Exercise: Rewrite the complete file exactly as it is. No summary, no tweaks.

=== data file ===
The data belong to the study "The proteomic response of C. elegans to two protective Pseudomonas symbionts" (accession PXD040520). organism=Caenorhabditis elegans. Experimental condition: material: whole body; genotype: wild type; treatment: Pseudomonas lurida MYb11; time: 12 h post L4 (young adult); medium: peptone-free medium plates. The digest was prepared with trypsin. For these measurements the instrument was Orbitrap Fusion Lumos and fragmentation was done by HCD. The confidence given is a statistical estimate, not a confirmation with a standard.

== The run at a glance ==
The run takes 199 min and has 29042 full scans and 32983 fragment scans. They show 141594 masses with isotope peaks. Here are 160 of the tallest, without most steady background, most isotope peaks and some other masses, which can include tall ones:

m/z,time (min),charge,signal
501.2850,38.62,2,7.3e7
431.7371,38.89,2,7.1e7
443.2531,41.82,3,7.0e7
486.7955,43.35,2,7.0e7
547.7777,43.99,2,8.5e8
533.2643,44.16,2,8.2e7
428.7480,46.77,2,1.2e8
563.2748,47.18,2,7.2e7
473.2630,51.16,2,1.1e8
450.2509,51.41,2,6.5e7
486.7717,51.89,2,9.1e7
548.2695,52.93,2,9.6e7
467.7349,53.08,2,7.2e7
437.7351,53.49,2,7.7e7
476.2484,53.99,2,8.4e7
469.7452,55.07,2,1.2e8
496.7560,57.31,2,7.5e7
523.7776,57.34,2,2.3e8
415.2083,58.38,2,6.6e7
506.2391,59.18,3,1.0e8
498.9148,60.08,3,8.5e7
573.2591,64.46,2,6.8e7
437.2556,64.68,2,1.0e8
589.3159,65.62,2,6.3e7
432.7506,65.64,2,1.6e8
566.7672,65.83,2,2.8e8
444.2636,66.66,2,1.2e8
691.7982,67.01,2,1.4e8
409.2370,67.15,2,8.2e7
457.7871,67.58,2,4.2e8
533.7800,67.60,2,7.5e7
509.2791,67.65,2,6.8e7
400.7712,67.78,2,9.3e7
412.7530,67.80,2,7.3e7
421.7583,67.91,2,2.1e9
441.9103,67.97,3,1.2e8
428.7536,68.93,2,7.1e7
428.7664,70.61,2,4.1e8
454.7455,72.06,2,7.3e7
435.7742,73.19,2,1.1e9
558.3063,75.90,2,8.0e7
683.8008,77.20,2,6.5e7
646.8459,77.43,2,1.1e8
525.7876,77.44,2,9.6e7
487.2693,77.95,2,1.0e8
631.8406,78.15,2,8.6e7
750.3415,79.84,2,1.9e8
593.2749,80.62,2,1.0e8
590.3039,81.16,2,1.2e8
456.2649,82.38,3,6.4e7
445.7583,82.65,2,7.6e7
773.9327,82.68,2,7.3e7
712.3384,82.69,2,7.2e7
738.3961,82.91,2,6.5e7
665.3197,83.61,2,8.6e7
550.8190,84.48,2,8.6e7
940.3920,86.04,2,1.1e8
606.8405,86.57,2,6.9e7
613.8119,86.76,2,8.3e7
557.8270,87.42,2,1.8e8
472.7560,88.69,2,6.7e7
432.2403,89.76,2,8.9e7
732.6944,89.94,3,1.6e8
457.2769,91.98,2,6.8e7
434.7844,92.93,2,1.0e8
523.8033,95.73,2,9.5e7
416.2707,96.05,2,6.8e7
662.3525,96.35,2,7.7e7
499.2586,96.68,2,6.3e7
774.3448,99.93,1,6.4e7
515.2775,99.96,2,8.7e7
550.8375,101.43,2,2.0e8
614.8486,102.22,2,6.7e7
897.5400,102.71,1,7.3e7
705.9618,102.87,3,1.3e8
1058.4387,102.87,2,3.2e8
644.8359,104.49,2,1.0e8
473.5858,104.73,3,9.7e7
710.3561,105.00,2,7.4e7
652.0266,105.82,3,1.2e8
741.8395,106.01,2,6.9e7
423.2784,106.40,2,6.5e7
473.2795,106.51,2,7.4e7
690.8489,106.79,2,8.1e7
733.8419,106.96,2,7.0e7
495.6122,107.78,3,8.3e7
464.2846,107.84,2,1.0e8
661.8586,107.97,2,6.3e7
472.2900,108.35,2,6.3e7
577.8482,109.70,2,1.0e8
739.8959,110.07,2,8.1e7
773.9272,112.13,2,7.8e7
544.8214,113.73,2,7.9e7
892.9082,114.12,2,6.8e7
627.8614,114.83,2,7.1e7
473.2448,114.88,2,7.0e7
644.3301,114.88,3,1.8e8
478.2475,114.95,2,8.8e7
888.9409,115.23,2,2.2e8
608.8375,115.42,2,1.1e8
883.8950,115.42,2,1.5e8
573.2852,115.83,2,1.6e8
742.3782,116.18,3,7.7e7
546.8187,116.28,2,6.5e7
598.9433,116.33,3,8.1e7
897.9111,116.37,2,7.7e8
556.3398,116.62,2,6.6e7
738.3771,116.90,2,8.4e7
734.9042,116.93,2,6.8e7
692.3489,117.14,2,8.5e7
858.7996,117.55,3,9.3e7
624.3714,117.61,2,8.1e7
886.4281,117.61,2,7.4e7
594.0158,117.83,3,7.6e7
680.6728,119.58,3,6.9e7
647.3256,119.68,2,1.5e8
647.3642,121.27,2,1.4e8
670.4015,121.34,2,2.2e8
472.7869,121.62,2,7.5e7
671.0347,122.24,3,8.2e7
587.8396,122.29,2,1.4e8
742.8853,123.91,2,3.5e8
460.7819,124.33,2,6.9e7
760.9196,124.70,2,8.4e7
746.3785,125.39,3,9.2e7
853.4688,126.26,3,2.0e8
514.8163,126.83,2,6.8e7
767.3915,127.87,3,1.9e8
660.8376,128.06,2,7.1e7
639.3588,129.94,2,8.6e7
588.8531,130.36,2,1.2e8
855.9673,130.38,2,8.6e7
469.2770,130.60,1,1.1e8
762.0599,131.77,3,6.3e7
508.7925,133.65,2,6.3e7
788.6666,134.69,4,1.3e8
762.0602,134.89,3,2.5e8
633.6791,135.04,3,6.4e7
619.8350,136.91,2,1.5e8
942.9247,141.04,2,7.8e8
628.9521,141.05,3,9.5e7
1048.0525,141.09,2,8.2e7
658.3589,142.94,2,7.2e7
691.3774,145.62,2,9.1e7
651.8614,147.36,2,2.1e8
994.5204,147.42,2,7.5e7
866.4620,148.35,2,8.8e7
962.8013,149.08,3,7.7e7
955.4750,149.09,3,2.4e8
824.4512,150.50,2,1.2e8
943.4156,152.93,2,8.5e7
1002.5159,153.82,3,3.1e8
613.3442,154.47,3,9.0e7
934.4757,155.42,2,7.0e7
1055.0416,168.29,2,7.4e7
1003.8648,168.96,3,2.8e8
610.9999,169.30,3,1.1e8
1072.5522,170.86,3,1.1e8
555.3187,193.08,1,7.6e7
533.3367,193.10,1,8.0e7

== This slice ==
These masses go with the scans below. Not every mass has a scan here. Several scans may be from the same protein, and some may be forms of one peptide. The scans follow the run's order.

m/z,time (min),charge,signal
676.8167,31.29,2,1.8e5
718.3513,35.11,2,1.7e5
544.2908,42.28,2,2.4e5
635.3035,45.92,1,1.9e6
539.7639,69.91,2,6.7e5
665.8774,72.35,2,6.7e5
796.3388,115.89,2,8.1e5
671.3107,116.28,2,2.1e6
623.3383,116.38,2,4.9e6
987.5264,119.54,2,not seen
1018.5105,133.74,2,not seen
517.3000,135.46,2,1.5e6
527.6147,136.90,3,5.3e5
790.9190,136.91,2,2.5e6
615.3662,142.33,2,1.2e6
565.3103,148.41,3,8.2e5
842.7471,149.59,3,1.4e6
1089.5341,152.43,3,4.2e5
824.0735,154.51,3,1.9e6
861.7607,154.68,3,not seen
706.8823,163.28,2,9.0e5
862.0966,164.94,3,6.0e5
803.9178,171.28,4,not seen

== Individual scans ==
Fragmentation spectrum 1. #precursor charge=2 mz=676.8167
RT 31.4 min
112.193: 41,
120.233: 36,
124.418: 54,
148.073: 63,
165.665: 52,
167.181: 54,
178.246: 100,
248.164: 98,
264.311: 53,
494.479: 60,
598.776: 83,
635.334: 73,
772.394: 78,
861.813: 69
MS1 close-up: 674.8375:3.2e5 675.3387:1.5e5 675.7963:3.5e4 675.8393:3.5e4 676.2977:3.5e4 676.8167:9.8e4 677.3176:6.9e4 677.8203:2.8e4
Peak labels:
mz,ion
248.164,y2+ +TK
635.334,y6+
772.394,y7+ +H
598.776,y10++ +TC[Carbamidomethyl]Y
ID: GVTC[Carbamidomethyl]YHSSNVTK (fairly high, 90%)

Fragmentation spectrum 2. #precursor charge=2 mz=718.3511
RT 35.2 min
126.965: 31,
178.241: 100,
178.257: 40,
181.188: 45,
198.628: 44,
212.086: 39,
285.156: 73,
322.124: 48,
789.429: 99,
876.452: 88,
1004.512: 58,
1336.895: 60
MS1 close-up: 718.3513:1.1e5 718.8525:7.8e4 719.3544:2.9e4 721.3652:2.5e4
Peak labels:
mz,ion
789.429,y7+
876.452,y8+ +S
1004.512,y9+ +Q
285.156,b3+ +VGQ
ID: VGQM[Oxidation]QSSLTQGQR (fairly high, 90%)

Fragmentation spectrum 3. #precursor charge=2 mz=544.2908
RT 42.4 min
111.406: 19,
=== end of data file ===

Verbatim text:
The data belong to the study "The proteomic response of C. elegans to two protective Pseudomonas symbionts" (accession PXD040520). organism=Caenorhabditis elegans. Experimental condition: material: whole body; genotype: wild type; treatment: Pseudomonas lurida MYb11; time: 12 h post L4 (young adult); medium: peptone-free medium plates. The digest was prepared with trypsin. For these measurements the instrument was Orbitrap Fusion Lumos and fragmentation was done by HCD. The confidence given is a statistical estimate, not a confirmation with a standard.

== The run at a glance ==
The run takes 199 min and has 29042 full scans and 32983 fragment scans. They show 141594 masses with isotope peaks. Here are 160 of the tallest, without most steady background, most isotope peaks and some other masses, which can include tall ones:

m/z,time (min),charge,signal
501.2850,38.62,2,7.3e7
431.7371,38.89,2,7.1e7
443.2531,41.82,3,7.0e7
486.7955,43.35,2,7.0e7
547.7777,43.99,2,8.5e8
533.2643,44.16,2,8.2e7
428.7480,46.77,2,1.2e8
563.2748,47.18,2,7.2e7
473.2630,51.16,2,1.1e8
450.2509,51.41,2,6.5e7
486.7717,51.89,2,9.1e7
548.2695,52.93,2,9.6e7
467.7349,53.08,2,7.2e7
437.7351,53.49,2,7.7e7
476.2484,53.99,2,8.4e7
469.7452,55.07,2,1.2e8
496.7560,57.31,2,7.5e7
523.7776,57.34,2,2.3e8
415.2083,58.38,2,6.6e7
506.2391,59.18,3,1.0e8
498.9148,60.08,3,8.5e7
573.2591,64.46,2,6.8e7
437.2556,64.68,2,1.0e8
589.3159,65.62,2,6.3e7
432.7506,65.64,2,1.6e8
566.7672,65.83,2,2.8e8
444.2636,66.66,2,1.2e8
691.7982,67.01,2,1.4e8
409.2370,67.15,2,8.2e7
457.7871,67.58,2,4.2e8
533.7800,67.60,2,7.5e7
509.2791,67.65,2,6.8e7
400.7712,67.78,2,9.3e7
412.7530,67.80,2,7.3e7
421.7583,67.91,2,2.1e9
441.9103,67.97,3,1.2e8
428.7536,68.93,2,7.1e7
428.7664,70.61,2,4.1e8
454.7455,72.06,2,7.3e7
435.7742,73.19,2,1.1e9
558.3063,75.90,2,8.0e7
683.8008,77.20,2,6.5e7
646.8459,77.43,2,1.1e8
525.7876,77.44,2,9.6e7
487.2693,77.95,2,1.0e8
631.8406,78.15,2,8.6e7
750.3415,79.84,2,1.9e8
593.2749,80.62,2,1.0e8
590.3039,81.16,2,1.2e8
456.2649,82.38,3,6.4e7
445.7583,82.65,2,7.6e7
773.9327,82.68,2,7.3e7
712.3384,82.69,2,7.2e7
738.3961,82.91,2,6.5e7
665.3197,83.61,2,8.6e7
550.8190,84.48,2,8.6e7
940.3920,86.04,2,1.1e8
606.8405,86.57,2,6.9e7
613.8119,86.76,2,8.3e7
557.8270,87.42,2,1.8e8
472.7560,88.69,2,6.7e7
432.2403,89.76,2,8.9e7
732.6944,89.94,3,1.6e8
457.2769,91.98,2,6.8e7
434.7844,92.93,2,1.0e8
523.8033,95.73,2,9.5e7
416.2707,96.05,2,6.8e7
662.3525,96.35,2,7.7e7
499.2586,96.68,2,6.3e7
774.3448,99.93,1,6.4e7
515.2775,99.96,2,8.7e7
550.8375,101.43,2,2.0e8
614.8486,102.22,2,6.7e7
897.5400,102.71,1,7.3e7
705.9618,102.87,3,1.3e8
1058.4387,102.87,2,3.2e8
644.8359,104.49,2,1.0e8
473.5858,104.73,3,9.7e7
710.3561,105.00,2,7.4e7
652.0266,105.82,3,1.2e8
741.8395,106.01,2,6.9e7
423.2784,106.40,2,6.5e7
473.2795,106.51,2,7.4e7
690.8489,106.79,2,8.1e7
733.8419,106.96,2,7.0e7
495.6122,107.78,3,8.3e7
464.2846,107.84,2,1.0e8
661.8586,107.97,2,6.3e7
472.2900,108.35,2,6.3e7
577.8482,109.70,2,1.0e8
739.8959,110.07,2,8.1e7
773.9272,112.13,2,7.8e7
544.8214,113.73,2,7.9e7
892.9082,114.12,2,6.8e7
627.8614,114.83,2,7.1e7
473.2448,114.88,2,7.0e7
644.3301,114.88,3,1.8e8
478.2475,114.95,2,8.8e7
888.9409,115.23,2,2.2e8
608.8375,115.42,2,1.1e8
883.8950,115.42,2,1.5e8
573.2852,115.83,2,1.6e8
742.3782,116.18,3,7.7e7
546.8187,116.28,2,6.5e7
598.9433,116.33,3,8.1e7
897.9111,116.37,2,7.7e8
556.3398,116.62,2,6.6e7
738.3771,116.90,2,8.4e7
734.9042,116.93,2,6.8e7
692.3489,117.14,2,8.5e7
858.7996,117.55,3,9.3e7
624.3714,117.61,2,8.1e7
886.4281,117.61,2,7.4e7
594.0158,117.83,3,7.6e7
680.6728,119.58,3,6.9e7
647.3256,119.68,2,1.5e8
647.3642,121.27,2,1.4e8
670.4015,121.34,2,2.2e8
472.7869,121.62,2,7.5e7
671.0347,122.24,3,8.2e7
587.8396,122.29,2,1.4e8
742.8853,123.91,2,3.5e8
460.7819,124.33,2,6.9e7
760.9196,124.70,2,8.4e7
746.3785,125.39,3,9.2e7
853.4688,126.26,3,2.0e8
514.8163,126.83,2,6.8e7
767.3915,127.87,3,1.9e8
660.8376,128.06,2,7.1e7
639.3588,129.94,2,8.6e7
588.8531,130.36,2,1.2e8
855.9673,130.38,2,8.6e7
469.2770,130.60,1,1.1e8
762.0599,131.77,3,6.3e7
508.7925,133.65,2,6.3e7
788.6666,134.69,4,1.3e8
762.0602,134.89,3,2.5e8
633.6791,135.04,3,6.4e7
619.8350,136.91,2,1.5e8
942.9247,141.04,2,7.8e8
628.9521,141.05,3,9.5e7
1048.0525,141.09,2,8.2e7
658.3589,142.94,2,7.2e7
691.3774,145.62,2,9.1e7
651.8614,147.36,2,2.1e8
994.5204,147.42,2,7.5e7
866.4620,148.35,2,8.8e7
962.8013,149.08,3,7.7e7
955.4750,149.09,3,2.4e8
824.4512,150.50,2,1.2e8
943.4156,152.93,2,8.5e7
1002.5159,153.82,3,3.1e8
613.3442,154.47,3,9.0e7
934.4757,155.42,2,7.0e7
1055.0416,168.29,2,7.4e7
1003.8648,168.96,3,2.8e8
610.9999,169.30,3,1.1e8
1072.5522,170.86,3,1.1e8
555.3187,193.08,1,7.6e7
533.3367,193.10,1,8.0e7

== This slice ==
These masses go with the scans below. Not every mass has a scan here. Several scans may be from the same protein, and some may be forms of one peptide. The scans follow the run's order.

m/z,time (min),charge,signal
676.8167,31.29,2,1.8e5
718.3513,35.11,2,1.7e5
544.2908,42.28,2,2.4e5
635.3035,45.92,1,1.9e6
539.7639,69.91,2,6.7e5
665.8774,72.35,2,6.7e5
796.3388,115.89,2,8.1e5
671.3107,116.28,2,2.1e6
623.3383,116.38,2,4.9e6
987.5264,119.54,2,not seen
1018.5105,133.74,2,not seen
517.3000,135.46,2,1.5e6
527.6147,136.90,3,5.3e5
790.9190,136.91,2,2.5e6
615.3662,142.33,2,1.2e6
565.3103,148.41,3,8.2e5
842.7471,149.59,3,1.4e6
1089.5341,152.43,3,4.2e5
824.0735,154.51,3,1.9e6
861.7607,154.68,3,not seen
706.8823,163.28,2,9.0e5
862.0966,164.94,3,6.0e5
803.9178,171.28,4,not seen

== Individual scans ==
Fragmentation spectrum 1. #precursor charge=2 mz=676.8167
RT 31.4 min
112.193: 41,
120.233: 36,
124.418: 54,
148.073: 63,
165.665: 52,
167.181: 54,
178.246: 100,
248.164: 98,
264.311: 53,
494.479: 60,
598.776: 83,
635.334: 73,
772.394: 78,
861.813: 69
MS1 close-up: 674.8375:3.2e5 675.3387:1.5e5 675.7963:3.5e4 675.8393:3.5e4 676.2977:3.5e4 676.8167:9.8e4 677.3176:6.9e4 677.8203:2.8e4
Peak labels:
mz,ion
248.164,y2+ +TK
635.334,y6+
772.394,y7+ +H
598.776,y10++ +TC[Carbamidomethyl]Y
ID: GVTC[Carbamidomethyl]YHSSNVTK (fairly high, 90%)

Fragmentation spectrum 2. #precursor charge=2 mz=718.3511
RT 35.2 min
126.965: 31,
178.241: 100,
178.257: 40,
181.188: 45,
198.628: 44,
212.086: 39,
285.156: 73,
322.124: 48,
789.429: 99,
876.452: 88,
1004.512: 58,
1336.895: 60
MS1 close-up: 718.3513:1.1e5 718.8525:7.8e4 719.3544:2.9e4 721.3652:2.5e4
Peak labels:
mz,ion
789.429,y7+
876.452,y8+ +S
1004.512,y9+ +Q
285.156,b3+ +VGQ
ID: VGQM[Oxidation]QSSLTQGQR (fairly high, 90%)

Fragmentation spectrum 3. #precursor charge=2 mz=544.2908
RT 42.4 min
111.406: 19,